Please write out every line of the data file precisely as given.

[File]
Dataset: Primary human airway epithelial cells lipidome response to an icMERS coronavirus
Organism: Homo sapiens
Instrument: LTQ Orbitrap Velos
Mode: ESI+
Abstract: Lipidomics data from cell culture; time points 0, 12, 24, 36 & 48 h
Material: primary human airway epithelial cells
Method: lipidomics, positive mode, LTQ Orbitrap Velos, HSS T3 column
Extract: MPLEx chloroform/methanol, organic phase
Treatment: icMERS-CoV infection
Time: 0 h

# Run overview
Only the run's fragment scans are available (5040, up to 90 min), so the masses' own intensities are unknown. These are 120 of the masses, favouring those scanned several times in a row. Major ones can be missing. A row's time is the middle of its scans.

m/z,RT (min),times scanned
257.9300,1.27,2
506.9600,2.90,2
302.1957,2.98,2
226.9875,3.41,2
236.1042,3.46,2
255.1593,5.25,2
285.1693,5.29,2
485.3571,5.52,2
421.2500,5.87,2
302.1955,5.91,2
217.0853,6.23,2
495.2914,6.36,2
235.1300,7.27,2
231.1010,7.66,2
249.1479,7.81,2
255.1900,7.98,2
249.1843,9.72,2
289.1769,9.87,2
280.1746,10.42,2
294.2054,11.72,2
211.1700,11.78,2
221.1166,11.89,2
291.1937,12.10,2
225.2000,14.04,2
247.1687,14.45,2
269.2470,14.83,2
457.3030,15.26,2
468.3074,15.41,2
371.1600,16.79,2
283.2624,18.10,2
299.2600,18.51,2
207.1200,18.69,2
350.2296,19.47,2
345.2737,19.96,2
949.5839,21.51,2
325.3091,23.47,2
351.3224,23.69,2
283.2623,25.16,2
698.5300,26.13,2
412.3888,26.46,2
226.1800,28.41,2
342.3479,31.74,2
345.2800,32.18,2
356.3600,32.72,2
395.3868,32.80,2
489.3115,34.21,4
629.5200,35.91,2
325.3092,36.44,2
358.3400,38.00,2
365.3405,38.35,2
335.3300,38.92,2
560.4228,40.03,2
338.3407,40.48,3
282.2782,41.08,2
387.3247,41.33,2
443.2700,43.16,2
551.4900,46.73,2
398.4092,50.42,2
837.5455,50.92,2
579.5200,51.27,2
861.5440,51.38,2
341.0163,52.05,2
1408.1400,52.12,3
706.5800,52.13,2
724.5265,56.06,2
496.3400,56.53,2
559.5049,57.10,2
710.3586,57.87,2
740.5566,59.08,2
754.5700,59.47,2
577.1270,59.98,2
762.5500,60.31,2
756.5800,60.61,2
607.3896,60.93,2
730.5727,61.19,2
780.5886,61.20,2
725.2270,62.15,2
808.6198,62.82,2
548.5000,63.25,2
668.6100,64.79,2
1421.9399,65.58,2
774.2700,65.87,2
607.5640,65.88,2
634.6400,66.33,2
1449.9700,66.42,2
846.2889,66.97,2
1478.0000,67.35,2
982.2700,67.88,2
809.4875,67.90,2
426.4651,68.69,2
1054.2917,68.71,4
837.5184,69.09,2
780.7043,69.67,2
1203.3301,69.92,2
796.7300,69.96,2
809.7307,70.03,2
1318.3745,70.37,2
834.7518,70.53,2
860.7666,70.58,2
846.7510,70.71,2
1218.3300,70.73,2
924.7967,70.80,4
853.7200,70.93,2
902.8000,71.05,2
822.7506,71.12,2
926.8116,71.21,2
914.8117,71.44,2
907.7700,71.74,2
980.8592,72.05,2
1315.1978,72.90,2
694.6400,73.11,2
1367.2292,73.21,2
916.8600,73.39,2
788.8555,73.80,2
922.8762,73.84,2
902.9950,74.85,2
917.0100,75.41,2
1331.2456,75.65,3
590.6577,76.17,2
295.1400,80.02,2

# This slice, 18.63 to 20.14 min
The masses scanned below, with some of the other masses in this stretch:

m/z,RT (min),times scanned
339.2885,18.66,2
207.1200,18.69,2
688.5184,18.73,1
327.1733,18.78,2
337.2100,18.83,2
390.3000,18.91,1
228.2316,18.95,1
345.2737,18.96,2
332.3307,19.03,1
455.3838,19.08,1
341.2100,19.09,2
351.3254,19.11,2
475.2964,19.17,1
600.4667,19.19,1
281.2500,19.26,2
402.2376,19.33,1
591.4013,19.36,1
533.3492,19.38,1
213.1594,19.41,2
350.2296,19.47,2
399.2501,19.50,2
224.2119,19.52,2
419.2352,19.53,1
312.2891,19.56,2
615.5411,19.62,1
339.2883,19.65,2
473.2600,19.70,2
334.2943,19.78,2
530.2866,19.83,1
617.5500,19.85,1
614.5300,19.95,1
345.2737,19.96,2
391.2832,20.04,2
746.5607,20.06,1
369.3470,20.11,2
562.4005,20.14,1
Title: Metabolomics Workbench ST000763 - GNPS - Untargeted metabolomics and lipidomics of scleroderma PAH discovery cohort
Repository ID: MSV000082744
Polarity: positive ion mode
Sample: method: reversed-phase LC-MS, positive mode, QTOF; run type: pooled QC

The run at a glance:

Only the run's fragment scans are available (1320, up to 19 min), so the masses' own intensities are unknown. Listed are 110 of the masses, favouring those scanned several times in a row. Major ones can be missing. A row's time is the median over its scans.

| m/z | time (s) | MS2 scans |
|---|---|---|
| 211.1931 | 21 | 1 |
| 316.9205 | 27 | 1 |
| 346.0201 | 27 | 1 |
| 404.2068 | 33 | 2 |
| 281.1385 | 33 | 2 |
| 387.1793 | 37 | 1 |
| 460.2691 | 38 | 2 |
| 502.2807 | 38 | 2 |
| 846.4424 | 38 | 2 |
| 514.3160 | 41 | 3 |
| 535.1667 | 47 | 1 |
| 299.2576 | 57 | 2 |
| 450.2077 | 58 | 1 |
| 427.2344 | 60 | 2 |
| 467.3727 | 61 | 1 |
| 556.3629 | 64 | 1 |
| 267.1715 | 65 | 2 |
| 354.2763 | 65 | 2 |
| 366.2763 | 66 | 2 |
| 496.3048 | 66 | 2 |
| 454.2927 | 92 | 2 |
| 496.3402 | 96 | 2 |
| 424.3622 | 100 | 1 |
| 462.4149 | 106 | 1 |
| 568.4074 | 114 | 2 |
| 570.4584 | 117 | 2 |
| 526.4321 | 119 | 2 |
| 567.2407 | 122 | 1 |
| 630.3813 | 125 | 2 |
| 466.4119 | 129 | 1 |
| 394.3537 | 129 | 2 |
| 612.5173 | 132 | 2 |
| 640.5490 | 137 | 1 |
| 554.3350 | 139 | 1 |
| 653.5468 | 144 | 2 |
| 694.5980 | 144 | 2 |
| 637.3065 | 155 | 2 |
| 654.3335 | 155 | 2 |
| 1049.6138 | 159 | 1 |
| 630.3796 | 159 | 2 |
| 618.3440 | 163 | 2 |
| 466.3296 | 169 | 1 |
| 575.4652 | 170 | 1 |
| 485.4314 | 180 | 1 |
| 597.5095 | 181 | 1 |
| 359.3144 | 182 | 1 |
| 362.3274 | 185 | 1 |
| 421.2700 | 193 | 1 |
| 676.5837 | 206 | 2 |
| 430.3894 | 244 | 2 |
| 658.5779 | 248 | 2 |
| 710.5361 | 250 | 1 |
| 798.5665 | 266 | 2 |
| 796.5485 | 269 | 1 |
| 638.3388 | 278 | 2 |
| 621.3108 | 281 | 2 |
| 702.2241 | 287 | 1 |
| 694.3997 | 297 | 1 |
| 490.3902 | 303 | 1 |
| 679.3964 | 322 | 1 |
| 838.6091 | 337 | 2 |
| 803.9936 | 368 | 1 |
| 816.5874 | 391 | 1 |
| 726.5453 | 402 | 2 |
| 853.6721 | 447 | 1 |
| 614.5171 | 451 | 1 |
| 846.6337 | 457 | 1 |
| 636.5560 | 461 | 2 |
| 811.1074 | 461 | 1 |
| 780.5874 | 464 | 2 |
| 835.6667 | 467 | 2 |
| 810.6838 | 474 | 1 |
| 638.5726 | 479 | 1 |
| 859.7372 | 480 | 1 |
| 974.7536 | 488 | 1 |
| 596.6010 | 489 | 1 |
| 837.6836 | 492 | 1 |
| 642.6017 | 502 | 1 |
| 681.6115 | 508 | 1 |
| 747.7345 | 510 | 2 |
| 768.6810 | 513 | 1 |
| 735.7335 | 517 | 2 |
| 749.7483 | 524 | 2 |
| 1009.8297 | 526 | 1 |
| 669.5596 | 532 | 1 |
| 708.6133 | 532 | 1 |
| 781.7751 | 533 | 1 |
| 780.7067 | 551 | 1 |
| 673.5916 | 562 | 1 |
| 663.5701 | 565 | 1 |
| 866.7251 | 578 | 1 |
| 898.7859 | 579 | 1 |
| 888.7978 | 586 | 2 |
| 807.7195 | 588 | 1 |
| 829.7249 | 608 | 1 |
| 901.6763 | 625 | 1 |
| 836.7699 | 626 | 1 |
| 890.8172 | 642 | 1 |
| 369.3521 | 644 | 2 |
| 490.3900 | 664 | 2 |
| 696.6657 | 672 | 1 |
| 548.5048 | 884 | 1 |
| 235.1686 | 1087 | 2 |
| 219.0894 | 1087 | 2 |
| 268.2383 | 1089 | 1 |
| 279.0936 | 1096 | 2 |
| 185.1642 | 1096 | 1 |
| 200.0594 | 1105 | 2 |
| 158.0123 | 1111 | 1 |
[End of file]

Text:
Dataset: Primary human airway epithelial cells lipidome response to an icMERS coronavirus
Organism: Homo sapiens
Instrument: LTQ Orbitrap Velos
Mode: ESI+
Abstract: Lipidomics data from cell culture; time points 0, 12, 24, 36 & 48 h
Material: primary human airway epithelial cells
Method: lipidomics, positive mode, LTQ Orbitrap Velos, HSS T3 column
Extract: MPLEx chloroform/methanol, organic phase
Treatment: icMERS-CoV infection
Time: 0 h

# Run overview
Only the run's fragment scans are available (5040, up to 90 min), so the masses' own intensities are unknown. These are 120 of the masses, favouring those scanned several times in a row. Major ones can be missing. A row's time is the middle of its scans.

m/z,RT (min),times scanned
257.9300,1.27,2
506.9600,2.90,2
302.1957,2.98,2
226.9875,3.41,2
236.1042,3.46,2
255.1593,5.25,2
285.1693,5.29,2
485.3571,5.52,2
421.2500,5.87,2
302.1955,5.91,2
217.0853,6.23,2
495.2914,6.36,2
235.1300,7.27,2
231.1010,7.66,2
249.1479,7.81,2
255.1900,7.98,2
249.1843,9.72,2
289.1769,9.87,2
280.1746,10.42,2
294.2054,11.72,2
211.1700,11.78,2
221.1166,11.89,2
291.1937,12.10,2
225.2000,14.04,2
247.1687,14.45,2
269.2470,14.83,2
457.3030,15.26,2
468.3074,15.41,2
371.1600,16.79,2
283.2624,18.10,2
299.2600,18.51,2
207.1200,18.69,2
350.2296,19.47,2
345.2737,19.96,2
949.5839,21.51,2
325.3091,23.47,2
351.3224,23.69,2
283.2623,25.16,2
698.5300,26.13,2
412.3888,26.46,2
226.1800,28.41,2
342.3479,31.74,2
345.2800,32.18,2
356.3600,32.72,2
395.3868,32.80,2
489.3115,34.21,4
629.5200,35.91,2
325.3092,36.44,2
358.3400,38.00,2
365.3405,38.35,2
335.3300,38.92,2
560.4228,40.03,2
338.3407,40.48,3
282.2782,41.08,2
387.3247,41.33,2
443.2700,43.16,2
551.4900,46.73,2
398.4092,50.42,2
837.5455,50.92,2
579.5200,51.27,2
861.5440,51.38,2
341.0163,52.05,2
1408.1400,52.12,3
706.5800,52.13,2
724.5265,56.06,2
496.3400,56.53,2
559.5049,57.10,2
710.3586,57.87,2
740.5566,59.08,2
754.5700,59.47,2
577.1270,59.98,2
762.5500,60.31,2
756.5800,60.61,2
607.3896,60.93,2
730.5727,61.19,2
780.5886,61.20,2
725.2270,62.15,2
808.6198,62.82,2
548.5000,63.25,2
668.6100,64.79,2
1421.9399,65.58,2
774.2700,65.87,2
607.5640,65.88,2
634.6400,66.33,2
1449.9700,66.42,2
846.2889,66.97,2
1478.0000,67.35,2
982.2700,67.88,2
809.4875,67.90,2
426.4651,68.69,2
1054.2917,68.71,4
837.5184,69.09,2
780.7043,69.67,2
1203.3301,69.92,2
796.7300,69.96,2
809.7307,70.03,2
1318.3745,70.37,2
834.7518,70.53,2
860.7666,70.58,2
846.7510,70.71,2
1218.3300,70.73,2
924.7967,70.80,4
853.7200,70.93,2
902.8000,71.05,2
822.7506,71.12,2
926.8116,71.21,2
914.8117,71.44,2
907.7700,71.74,2
980.8592,72.05,2
1315.1978,72.90,2
694.6400,73.11,2
1367.2292,73.21,2
916.8600,73.39,2
788.8555,73.80,2
922.8762,73.84,2
902.9950,74.85,2
917.0100,75.41,2
1331.2456,75.65,3
590.6577,76.17,2
295.1400,80.02,2

# This slice, 18.63 to 20.14 min
The masses scanned below, with some of the other masses in this stretch:

m/z,RT (min),times scanned
339.2885,18.66,2
207.1200,18.69,2
688.5184,18.73,1
327.1733,18.78,2
337.2100,18.83,2
390.3000,18.91,1
228.2316,18.95,1
345.2737,18.96,2
332.3307,19.03,1
455.3838,19.08,1
341.2100,19.09,2
351.3254,19.11,2
475.2964,19.17,1
600.4667,19.19,1
281.2500,19.26,2
402.2376,19.33,1
591.4013,19.36,1
533.3492,19.38,1
213.1594,19.41,2
350.2296,19.47,2
399.2501,19.50,2
224.2119,19.52,2
419.2352,19.53,1
312.2891,19.56,2
615.5411,19.62,1
339.2883,19.65,2
473.2600,19.70,2
334.2943,19.78,2
530.2866,19.83,1
617.5500,19.85,1
614.5300,19.95,1
345.2737,19.96,2
391.2832,20.04,2
746.5607,20.06,1
369.3470,20.11,2
562.4005,20.14,1
Title: Metabolomics Workbench ST000763 - GNPS - Untargeted metabolomics and lipidomics of scleroderma PAH discovery cohort
Repository ID: MSV000082744
Polarity: positive ion mode
Sample: method: reversed-phase LC-MS, positive mode, QTOF; run type: pooled QC

The run at a glance:

Only the run's fragment scans are available (1320, up to 19 min), so the masses' own intensities are unknown. Listed are 110 of the masses, favouring those scanned several times in a row. Major ones can be missing. A row's time is the median over its scans.

| m/z | time (s) | MS2 scans |
|---|---|---|
| 211.1931 | 21 | 1 |
| 316.9205 | 27 | 1 |
| 346.0201 | 27 | 1 |
| 404.2068 | 33 | 2 |
| 281.1385 | 33 | 2 |
| 387.1793 | 37 | 1 |
| 460.2691 | 38 | 2 |
| 502.2807 | 38 | 2 |
| 846.4424 | 38 | 2 |
| 514.3160 | 41 | 3 |
| 535.1667 | 47 | 1 |
| 299.2576 | 57 | 2 |
| 450.2077 | 58 | 1 |
| 427.2344 | 60 | 2 |
| 467.3727 | 61 | 1 |
| 556.3629 | 64 | 1 |
| 267.1715 | 65 | 2 |
| 354.2763 | 65 | 2 |
| 366.2763 | 66 | 2 |
| 496.3048 | 66 | 2 |
| 454.2927 | 92 | 2 |
| 496.3402 | 96 | 2 |
| 424.3622 | 100 | 1 |
| 462.4149 | 106 | 1 |
| 568.4074 | 114 | 2 |
| 570.4584 | 117 | 2 |
| 526.4321 | 119 | 2 |
| 567.2407 | 122 | 1 |
| 630.3813 | 125 | 2 |
| 466.4119 | 129 | 1 |
| 394.3537 | 129 | 2 |
| 612.5173 | 132 | 2 |
| 640.5490 | 137 | 1 |
| 554.3350 | 139 | 1 |
| 653.5468 | 144 | 2 |
| 694.5980 | 144 | 2 |
| 637.3065 | 155 | 2 |
| 654.3335 | 155 | 2 |
| 1049.6138 | 159 | 1 |
| 630.3796 | 159 | 2 |
| 618.3440 | 163 | 2 |
| 466.3296 | 169 | 1 |
| 575.4652 | 170 | 1 |
| 485.4314 | 180 | 1 |
| 597.5095 | 181 | 1 |
| 359.3144 | 182 | 1 |
| 362.3274 | 185 | 1 |
| 421.2700 | 193 | 1 |
| 676.5837 | 206 | 2 |
| 430.3894 | 244 | 2 |
| 658.5779 | 248 | 2 |
| 710.5361 | 250 | 1 |
| 798.5665 | 266 | 2 |
| 796.5485 | 269 | 1 |
| 638.3388 | 278 | 2 |
| 621.3108 | 281 | 2 |
| 702.2241 | 287 | 1 |
| 694.3997 | 297 | 1 |
| 490.3902 | 303 | 1 |
| 679.3964 | 322 | 1 |
| 838.6091 | 337 | 2 |
| 803.9936 | 368 | 1 |
| 816.5874 | 391 | 1 |
| 726.5453 | 402 | 2 |
| 853.6721 | 447 | 1 |
| 614.5171 | 451 | 1 |
| 846.6337 | 457 | 1 |
| 636.5560 | 461 | 2 |
| 811.1074 | 461 | 1 |
| 780.5874 | 464 | 2 |
| 835.6667 | 467 | 2 |
| 810.6838 | 474 | 1 |
| 638.5726 | 479 | 1 |
| 859.7372 | 480 | 1 |
| 974.7536 | 488 | 1 |
| 596.6010 | 489 | 1 |
| 837.6836 | 492 | 1 |
| 642.6017 | 502 | 1 |
| 681.6115 | 508 | 1 |
| 747.7345 | 510 | 2 |
| 768.6810 | 513 | 1 |
| 735.7335 | 517 | 2 |
| 749.7483 | 524 | 2 |
| 1009.8297 | 526 | 1 |
| 669.5596 | 532 | 1 |
| 708.6133 | 532 | 1 |
| 781.7751 | 533 | 1 |
| 780.7067 | 551 | 1 |
| 673.5916 | 562 | 1 |
| 663.5701 | 565 | 1 |
| 866.7251 | 578 | 1 |
| 898.7859 | 579 | 1 |
| 888.7978 | 586 | 2 |
| 807.7195 | 588 | 1 |
| 829.7249 | 608 | 1 |
| 901.6763 | 625 | 1 |
| 836.7699 | 626 | 1 |
| 890.8172 | 642 | 1 |
| 369.3521 | 644 | 2 |
| 490.3900 | 664 | 2 |
| 696.6657 | 672 | 1 |
| 548.5048 | 884 | 1 |
| 235.1686 | 1087 | 2 |
| 219.0894 | 1087 | 2 |
| 268.2383 | 1089 | 1 |
| 279.0936 | 1096 | 2 |
| 185.1642 | 1096 | 1 |
| 200.0594 | 1105 | 2 |
| 158.0123 | 1111 | 1 |